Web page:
A year ago, the Orioles had the major league-leading home run hitter, Chris Davis, and he finished third in the AL MVP voting. Nelson Cruz did not get nearly so much respect, finishing in seventh place with a total of 102 points. The Angels' Mike Trout was the unanimous winner after two years where he was robbed of the award by the baseball writers.
Adam Jones appeared on a number of ballots as well, fewer and farther down, and placed in 14th. His career best is 6th. This time around, one lone voter placed him 5th. Others had him lower. Jones was arguably the better player for the Orioles this year, owing to differences in defensive value in baserunning, but there is something about a guy who hits 40 home runs.
The players who finished ahead of Cruz were: Detroit's Victor Martinez, Michael Brantley of the Indians, Chicago's Jose Abreu, the Blue Jays' Jose Bautista, and Seattle's Robinson Cano.
The MVP ballots were submitted by two BBWAA members from each league city, with ten spots on the ballot. A first place vote is worth 14 points, a second place vote is worth 9, third place is worth 8, and so on. Cruz received six third-place votes, which tied for the most of any player, but he was only named on 17 out of the 30 ballots.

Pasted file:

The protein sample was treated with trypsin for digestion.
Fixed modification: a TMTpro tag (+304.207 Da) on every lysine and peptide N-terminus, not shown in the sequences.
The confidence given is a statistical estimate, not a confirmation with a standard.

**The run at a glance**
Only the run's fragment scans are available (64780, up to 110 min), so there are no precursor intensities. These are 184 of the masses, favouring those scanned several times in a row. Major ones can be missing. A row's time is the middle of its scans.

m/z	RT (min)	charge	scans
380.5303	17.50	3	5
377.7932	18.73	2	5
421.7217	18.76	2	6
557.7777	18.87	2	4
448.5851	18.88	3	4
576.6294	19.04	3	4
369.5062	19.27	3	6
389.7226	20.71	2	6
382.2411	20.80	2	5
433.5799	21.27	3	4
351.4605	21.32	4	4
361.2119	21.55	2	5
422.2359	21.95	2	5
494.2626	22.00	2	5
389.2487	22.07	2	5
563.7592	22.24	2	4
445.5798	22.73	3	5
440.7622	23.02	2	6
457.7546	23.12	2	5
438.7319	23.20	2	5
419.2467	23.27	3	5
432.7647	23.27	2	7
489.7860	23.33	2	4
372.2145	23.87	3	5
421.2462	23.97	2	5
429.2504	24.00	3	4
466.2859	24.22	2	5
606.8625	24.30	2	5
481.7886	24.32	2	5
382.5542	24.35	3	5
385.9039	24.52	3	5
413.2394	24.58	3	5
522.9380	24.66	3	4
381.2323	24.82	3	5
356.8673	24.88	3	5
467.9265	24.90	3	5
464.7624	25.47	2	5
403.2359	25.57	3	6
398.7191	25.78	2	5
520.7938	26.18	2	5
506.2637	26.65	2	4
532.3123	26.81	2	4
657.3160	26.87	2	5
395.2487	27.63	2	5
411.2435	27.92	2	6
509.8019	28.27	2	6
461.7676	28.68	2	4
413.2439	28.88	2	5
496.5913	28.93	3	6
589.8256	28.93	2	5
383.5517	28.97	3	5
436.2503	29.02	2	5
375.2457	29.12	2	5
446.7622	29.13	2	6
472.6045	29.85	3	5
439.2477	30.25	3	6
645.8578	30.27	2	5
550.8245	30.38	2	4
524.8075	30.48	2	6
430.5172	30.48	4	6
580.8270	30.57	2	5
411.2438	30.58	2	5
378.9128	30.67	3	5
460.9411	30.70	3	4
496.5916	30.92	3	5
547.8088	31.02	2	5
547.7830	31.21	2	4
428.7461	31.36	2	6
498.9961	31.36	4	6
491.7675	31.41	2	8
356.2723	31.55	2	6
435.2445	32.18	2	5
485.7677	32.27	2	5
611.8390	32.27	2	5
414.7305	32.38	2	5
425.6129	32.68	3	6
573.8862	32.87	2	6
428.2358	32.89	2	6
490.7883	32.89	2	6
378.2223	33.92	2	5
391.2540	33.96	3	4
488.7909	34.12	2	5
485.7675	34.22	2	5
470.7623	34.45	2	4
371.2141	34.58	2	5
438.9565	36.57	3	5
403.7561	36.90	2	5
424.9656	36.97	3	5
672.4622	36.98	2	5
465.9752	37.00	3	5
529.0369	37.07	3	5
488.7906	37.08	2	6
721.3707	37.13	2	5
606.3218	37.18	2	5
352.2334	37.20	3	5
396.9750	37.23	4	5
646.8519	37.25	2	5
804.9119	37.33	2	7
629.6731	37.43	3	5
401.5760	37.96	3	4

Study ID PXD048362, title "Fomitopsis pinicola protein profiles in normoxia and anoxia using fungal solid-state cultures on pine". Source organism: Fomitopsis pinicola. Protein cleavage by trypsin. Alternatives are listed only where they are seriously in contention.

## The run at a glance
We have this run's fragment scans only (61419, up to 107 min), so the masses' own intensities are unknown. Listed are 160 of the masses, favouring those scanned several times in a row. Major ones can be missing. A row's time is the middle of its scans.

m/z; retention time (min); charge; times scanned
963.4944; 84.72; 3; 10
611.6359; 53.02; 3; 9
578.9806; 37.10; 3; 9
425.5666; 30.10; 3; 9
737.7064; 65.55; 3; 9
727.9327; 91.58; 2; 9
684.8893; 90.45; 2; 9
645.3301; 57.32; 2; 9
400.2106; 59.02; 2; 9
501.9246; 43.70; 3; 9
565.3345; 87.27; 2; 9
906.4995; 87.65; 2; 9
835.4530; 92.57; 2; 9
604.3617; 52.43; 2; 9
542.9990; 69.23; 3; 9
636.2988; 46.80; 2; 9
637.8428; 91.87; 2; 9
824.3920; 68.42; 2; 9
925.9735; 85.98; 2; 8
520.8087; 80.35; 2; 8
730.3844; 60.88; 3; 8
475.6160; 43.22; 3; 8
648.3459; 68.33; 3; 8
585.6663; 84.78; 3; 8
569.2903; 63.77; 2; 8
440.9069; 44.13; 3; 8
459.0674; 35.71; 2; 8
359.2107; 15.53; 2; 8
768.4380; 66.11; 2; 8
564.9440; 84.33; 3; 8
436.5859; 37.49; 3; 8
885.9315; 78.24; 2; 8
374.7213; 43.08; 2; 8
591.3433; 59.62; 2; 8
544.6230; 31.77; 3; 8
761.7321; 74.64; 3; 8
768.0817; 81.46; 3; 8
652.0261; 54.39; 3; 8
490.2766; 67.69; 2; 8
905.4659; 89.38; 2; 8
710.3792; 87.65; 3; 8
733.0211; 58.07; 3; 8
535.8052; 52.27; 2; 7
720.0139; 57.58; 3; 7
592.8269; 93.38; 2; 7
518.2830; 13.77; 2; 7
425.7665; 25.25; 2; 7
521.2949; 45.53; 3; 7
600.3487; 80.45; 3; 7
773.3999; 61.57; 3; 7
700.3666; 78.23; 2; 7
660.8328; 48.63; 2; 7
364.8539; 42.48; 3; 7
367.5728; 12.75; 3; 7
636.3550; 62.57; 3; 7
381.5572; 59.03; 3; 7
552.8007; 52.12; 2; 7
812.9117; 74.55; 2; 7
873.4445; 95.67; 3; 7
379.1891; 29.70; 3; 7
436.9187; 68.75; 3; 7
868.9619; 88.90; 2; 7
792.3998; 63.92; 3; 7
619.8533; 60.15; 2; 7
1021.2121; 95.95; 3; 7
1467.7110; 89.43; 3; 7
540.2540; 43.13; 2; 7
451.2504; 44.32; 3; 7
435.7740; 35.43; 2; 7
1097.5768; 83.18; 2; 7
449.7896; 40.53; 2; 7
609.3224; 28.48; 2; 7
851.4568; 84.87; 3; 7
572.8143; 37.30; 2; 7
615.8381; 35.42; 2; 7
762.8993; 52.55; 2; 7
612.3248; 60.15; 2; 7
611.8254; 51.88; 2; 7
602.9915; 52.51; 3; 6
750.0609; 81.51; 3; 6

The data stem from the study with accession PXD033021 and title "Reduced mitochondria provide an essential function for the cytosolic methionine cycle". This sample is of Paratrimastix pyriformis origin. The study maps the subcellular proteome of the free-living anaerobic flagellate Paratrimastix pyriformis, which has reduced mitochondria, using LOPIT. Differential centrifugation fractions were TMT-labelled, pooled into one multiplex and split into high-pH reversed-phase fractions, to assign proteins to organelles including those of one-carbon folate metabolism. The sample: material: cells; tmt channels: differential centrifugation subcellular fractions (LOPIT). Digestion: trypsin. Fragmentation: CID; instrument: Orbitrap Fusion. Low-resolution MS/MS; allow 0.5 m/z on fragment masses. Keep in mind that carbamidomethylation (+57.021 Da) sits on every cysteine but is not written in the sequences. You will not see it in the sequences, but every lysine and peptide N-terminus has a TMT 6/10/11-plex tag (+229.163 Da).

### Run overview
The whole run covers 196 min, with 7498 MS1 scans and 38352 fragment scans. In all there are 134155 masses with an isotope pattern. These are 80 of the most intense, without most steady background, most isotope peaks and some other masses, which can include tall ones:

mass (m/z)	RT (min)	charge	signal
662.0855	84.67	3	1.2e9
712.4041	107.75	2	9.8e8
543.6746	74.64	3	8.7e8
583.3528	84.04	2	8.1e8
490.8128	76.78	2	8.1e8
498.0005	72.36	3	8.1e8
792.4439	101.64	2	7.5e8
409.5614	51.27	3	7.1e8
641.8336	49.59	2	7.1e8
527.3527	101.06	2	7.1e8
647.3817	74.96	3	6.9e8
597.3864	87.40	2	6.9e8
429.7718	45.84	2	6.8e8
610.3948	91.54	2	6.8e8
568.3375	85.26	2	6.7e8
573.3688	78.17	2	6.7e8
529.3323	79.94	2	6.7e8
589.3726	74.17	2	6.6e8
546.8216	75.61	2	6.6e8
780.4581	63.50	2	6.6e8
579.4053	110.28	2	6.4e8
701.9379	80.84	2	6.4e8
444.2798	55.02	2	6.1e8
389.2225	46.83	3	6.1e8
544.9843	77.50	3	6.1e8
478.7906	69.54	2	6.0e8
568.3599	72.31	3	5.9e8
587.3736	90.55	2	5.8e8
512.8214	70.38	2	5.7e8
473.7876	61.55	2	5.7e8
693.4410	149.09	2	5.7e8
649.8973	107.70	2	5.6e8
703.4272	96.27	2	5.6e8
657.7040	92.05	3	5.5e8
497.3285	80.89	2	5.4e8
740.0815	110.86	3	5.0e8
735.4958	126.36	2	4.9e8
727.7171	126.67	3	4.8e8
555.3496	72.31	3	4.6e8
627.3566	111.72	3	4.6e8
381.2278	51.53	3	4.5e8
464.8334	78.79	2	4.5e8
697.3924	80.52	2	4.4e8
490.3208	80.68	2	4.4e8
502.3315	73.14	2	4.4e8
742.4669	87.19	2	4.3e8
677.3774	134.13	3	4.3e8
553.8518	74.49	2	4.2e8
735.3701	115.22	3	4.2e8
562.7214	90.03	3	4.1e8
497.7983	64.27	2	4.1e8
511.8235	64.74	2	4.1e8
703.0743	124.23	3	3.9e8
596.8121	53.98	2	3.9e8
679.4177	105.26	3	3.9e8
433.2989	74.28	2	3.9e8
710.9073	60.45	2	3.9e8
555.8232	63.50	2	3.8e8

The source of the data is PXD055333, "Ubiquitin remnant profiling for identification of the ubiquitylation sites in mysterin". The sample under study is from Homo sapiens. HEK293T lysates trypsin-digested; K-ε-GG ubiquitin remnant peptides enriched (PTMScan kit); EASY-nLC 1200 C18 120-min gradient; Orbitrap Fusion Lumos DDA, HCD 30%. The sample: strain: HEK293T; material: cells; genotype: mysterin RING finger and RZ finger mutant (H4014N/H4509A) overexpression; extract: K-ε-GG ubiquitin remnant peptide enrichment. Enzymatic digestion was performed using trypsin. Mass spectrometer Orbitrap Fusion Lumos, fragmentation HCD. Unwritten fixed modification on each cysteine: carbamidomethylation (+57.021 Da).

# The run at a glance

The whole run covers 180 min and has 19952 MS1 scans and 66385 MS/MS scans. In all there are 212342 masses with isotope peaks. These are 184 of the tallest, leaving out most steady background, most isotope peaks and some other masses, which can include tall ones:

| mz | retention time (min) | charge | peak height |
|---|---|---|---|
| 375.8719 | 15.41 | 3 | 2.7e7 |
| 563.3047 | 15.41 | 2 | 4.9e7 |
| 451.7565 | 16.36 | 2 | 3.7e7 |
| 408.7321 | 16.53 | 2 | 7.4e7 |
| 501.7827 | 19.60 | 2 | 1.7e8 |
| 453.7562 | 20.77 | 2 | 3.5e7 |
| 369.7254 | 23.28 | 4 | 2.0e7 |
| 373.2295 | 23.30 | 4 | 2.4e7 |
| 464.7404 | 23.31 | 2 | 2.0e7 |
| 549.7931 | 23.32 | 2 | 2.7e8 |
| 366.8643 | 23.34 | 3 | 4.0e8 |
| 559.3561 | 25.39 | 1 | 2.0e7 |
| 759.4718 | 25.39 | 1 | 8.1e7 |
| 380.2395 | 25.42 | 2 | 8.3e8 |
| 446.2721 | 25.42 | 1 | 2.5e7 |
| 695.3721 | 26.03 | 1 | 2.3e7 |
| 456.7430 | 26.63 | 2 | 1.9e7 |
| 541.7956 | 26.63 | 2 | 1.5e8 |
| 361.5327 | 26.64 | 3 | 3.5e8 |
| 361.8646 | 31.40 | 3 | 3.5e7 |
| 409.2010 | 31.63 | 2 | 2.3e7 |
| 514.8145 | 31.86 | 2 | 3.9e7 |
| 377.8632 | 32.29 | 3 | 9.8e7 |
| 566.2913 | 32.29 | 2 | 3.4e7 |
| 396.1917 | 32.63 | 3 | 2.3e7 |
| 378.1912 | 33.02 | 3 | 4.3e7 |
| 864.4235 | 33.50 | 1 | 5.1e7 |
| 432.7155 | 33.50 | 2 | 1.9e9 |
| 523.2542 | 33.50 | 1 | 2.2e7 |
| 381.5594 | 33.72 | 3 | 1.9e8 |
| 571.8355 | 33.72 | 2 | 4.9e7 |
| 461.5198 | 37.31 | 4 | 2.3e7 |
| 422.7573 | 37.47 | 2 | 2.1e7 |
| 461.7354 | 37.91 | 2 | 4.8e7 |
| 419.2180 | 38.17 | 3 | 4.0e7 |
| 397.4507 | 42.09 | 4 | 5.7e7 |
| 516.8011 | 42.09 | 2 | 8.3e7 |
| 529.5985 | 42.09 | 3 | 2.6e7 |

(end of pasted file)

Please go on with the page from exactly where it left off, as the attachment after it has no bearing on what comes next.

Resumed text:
Neither of the Baltimore-based writers for this award are Orioles writers. ESPN's Tim Kurkjian had Cruz in 5th, while USA Today's Paul White had him 7th. Neither one voted for Jones at all.
Five of the six third place votes for Cruz came from writers in other AL East cities. Perhaps the fact that he wasn't very good defensively hurt him in the eyes of some voters, although, given that it's the BBWAA, some Biogenesis-related sanctimony was probably at play, conscious or not. Still, the six players who finished ahead of him all had pretty dang good years, so it's hard to complain too much.
Some writers had weird down-ballot votes like the guy who voted Greg Holland in 5th, but that writer had one of the third-place Cruz votes. The other writers to vote for off-beat players (LA's Howie Kendrick and Albert Pujols both got token votes) also supported Cruz on their ballots. Some people just left him off. They probably won't be losing any sleep over it, and probably neither will Cruz.
You can view the full list of results, voters, and their ballots here.
The last MVP award for the Orioles franchise remains Cal Ripken's win in 1991. He is the only multi-MVP winner in O's history.